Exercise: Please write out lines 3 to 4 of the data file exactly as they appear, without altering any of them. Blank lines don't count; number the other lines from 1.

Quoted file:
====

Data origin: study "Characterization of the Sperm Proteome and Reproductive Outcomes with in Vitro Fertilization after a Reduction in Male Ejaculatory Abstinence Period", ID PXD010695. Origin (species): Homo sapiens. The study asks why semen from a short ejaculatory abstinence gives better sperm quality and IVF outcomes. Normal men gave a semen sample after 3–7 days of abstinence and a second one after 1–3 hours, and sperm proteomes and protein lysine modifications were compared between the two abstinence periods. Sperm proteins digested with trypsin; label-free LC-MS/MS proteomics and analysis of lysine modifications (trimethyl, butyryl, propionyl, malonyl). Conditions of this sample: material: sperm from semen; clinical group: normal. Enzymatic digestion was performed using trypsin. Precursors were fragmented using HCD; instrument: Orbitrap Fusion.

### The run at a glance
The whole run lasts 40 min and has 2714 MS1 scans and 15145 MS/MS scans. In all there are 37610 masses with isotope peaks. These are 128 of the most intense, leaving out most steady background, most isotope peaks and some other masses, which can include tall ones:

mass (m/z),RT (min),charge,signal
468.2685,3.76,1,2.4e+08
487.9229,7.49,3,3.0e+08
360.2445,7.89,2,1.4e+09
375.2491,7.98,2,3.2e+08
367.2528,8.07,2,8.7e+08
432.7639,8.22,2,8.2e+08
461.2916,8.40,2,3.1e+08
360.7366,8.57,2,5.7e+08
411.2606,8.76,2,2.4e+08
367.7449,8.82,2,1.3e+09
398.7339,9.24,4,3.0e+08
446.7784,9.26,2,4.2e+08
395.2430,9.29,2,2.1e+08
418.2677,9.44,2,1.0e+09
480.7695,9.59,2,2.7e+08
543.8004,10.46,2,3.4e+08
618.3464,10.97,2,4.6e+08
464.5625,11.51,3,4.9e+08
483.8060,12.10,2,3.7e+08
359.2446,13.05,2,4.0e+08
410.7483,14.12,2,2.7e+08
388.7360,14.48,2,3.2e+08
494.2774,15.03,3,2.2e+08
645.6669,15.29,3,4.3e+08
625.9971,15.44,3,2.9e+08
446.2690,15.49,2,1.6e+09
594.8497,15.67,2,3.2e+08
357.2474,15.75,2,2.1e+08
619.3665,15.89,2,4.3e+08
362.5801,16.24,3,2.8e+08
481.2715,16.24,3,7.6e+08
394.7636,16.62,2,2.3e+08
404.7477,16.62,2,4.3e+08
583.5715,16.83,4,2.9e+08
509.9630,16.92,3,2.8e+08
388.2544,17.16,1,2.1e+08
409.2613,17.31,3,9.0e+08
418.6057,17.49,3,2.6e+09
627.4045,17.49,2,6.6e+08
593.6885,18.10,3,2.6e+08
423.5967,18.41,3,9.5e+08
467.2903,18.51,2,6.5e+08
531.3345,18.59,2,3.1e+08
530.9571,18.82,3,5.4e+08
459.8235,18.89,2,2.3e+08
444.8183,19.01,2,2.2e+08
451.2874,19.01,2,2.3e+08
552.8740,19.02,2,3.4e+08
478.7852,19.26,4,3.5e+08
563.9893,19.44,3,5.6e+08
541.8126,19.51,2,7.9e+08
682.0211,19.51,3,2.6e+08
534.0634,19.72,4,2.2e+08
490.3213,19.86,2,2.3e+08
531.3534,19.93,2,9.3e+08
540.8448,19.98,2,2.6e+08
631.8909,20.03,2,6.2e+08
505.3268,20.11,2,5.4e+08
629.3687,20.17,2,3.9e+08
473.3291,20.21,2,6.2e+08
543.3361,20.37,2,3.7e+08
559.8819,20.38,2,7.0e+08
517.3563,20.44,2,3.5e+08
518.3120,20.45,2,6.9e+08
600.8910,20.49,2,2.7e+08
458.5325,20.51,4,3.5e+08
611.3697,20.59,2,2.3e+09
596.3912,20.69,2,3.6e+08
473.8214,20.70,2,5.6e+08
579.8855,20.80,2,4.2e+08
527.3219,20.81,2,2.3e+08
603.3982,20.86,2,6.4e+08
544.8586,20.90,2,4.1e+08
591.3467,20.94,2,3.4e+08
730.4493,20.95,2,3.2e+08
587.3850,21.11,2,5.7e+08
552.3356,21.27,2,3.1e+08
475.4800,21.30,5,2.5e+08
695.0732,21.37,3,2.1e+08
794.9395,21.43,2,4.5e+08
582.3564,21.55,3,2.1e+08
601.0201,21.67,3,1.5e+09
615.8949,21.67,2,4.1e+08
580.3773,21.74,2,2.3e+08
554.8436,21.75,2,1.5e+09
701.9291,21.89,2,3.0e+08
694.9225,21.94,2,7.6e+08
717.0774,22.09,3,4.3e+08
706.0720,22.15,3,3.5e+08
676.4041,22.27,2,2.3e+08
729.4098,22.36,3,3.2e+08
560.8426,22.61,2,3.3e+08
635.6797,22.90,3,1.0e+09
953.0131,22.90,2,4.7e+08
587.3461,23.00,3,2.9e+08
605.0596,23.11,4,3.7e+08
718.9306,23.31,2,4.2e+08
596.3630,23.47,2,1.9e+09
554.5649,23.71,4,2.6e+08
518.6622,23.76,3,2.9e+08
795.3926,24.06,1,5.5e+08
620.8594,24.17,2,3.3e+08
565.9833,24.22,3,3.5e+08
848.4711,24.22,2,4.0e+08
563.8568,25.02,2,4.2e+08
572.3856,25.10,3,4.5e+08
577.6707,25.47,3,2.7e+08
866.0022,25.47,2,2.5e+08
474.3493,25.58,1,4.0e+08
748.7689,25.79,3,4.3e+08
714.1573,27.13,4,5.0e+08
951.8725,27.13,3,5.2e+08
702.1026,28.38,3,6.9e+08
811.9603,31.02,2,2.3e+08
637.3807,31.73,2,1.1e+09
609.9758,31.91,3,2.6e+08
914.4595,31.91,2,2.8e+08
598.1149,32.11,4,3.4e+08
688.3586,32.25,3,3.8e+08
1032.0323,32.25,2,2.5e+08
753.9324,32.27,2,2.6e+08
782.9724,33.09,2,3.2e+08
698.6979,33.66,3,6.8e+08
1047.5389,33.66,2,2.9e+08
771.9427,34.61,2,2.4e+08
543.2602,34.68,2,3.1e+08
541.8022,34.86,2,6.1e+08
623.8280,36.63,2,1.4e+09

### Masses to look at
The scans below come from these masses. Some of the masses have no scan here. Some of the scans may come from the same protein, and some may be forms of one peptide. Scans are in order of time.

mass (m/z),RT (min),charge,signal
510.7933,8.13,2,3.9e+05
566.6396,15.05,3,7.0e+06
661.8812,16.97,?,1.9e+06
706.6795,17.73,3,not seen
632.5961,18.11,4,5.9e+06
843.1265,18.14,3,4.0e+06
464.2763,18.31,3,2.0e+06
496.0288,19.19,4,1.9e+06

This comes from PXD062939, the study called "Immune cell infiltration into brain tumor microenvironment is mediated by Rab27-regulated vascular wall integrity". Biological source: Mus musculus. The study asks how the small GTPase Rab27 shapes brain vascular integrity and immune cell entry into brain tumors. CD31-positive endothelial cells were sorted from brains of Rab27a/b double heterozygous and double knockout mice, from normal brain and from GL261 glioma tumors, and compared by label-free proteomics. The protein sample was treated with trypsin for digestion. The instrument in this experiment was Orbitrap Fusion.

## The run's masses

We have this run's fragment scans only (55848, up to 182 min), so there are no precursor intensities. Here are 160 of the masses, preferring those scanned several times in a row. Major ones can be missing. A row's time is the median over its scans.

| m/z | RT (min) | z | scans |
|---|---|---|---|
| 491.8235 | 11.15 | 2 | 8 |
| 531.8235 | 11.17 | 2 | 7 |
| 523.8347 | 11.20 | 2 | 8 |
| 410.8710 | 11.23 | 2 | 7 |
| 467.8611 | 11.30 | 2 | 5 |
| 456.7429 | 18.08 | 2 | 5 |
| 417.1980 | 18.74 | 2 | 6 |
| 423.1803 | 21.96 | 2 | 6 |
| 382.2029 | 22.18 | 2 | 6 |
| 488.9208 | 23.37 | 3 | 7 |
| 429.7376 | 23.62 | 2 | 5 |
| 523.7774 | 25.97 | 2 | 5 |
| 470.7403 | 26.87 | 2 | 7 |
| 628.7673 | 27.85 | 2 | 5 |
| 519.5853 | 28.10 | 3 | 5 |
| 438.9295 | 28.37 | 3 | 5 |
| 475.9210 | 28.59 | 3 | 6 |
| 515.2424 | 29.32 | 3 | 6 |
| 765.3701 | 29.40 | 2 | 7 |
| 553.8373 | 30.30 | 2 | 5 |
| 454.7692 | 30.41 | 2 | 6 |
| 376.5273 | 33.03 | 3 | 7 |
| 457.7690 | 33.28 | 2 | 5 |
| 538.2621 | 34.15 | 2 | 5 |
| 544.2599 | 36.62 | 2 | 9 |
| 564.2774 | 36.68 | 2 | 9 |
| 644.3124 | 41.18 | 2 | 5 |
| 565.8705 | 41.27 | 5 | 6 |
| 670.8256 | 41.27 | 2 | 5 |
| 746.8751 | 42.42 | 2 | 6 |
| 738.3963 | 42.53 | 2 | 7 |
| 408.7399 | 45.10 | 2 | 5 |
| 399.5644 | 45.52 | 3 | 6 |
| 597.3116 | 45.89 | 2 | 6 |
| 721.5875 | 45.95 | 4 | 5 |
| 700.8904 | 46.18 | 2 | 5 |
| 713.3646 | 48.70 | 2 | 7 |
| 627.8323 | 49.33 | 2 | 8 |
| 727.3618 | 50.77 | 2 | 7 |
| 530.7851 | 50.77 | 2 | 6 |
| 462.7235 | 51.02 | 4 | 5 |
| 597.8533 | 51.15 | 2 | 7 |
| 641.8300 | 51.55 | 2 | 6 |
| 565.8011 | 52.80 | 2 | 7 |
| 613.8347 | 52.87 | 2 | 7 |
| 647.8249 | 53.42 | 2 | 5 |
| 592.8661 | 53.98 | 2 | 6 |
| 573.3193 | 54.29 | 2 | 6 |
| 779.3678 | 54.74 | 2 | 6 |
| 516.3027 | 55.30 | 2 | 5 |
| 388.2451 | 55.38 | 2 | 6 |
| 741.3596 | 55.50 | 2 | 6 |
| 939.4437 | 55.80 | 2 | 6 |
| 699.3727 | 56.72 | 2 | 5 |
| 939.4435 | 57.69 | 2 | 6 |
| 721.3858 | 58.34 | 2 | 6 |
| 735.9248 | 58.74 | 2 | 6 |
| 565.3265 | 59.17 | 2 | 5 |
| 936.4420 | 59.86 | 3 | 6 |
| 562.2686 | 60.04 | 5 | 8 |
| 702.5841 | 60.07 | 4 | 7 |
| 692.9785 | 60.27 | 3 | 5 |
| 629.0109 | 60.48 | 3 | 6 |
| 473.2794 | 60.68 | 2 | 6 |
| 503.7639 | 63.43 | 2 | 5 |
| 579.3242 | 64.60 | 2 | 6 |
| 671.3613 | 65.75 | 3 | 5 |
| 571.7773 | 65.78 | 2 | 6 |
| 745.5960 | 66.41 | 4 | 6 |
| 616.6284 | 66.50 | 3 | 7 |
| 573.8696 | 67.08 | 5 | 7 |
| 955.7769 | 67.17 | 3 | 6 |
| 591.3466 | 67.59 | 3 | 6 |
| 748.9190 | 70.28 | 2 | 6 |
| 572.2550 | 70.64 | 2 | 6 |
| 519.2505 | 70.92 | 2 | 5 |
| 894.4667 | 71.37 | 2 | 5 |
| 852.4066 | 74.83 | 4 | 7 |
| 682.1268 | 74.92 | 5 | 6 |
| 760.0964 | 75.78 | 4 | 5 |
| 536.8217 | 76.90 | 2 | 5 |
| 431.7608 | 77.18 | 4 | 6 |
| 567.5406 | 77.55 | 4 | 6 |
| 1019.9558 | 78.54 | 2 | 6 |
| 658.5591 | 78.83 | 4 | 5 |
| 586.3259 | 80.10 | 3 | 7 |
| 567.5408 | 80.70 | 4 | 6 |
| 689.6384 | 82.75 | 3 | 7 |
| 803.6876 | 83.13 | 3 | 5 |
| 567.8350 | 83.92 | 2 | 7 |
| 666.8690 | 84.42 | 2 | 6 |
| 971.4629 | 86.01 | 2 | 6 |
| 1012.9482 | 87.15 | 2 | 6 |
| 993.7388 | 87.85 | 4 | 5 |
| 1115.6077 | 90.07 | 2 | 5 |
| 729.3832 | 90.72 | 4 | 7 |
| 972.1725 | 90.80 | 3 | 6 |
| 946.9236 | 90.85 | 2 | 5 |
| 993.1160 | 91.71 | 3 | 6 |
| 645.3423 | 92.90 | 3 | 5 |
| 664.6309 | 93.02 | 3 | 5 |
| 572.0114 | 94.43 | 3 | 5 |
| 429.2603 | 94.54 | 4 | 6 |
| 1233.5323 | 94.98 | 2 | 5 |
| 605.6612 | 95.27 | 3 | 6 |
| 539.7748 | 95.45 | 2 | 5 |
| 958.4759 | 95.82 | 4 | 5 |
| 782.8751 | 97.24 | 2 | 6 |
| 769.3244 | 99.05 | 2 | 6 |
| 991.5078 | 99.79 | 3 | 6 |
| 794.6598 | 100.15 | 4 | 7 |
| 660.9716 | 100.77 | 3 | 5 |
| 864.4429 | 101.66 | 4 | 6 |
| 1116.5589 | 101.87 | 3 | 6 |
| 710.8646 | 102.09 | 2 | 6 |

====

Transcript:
The whole run lasts 40 min and has 2714 MS1 scans and 15145 MS/MS scans. In all there are 37610 masses with isotope peaks. These are 128 of the most intense, leaving out most steady background, most isotope peaks and some other masses, which can include tall ones:

mass (m/z),RT (min),charge,signal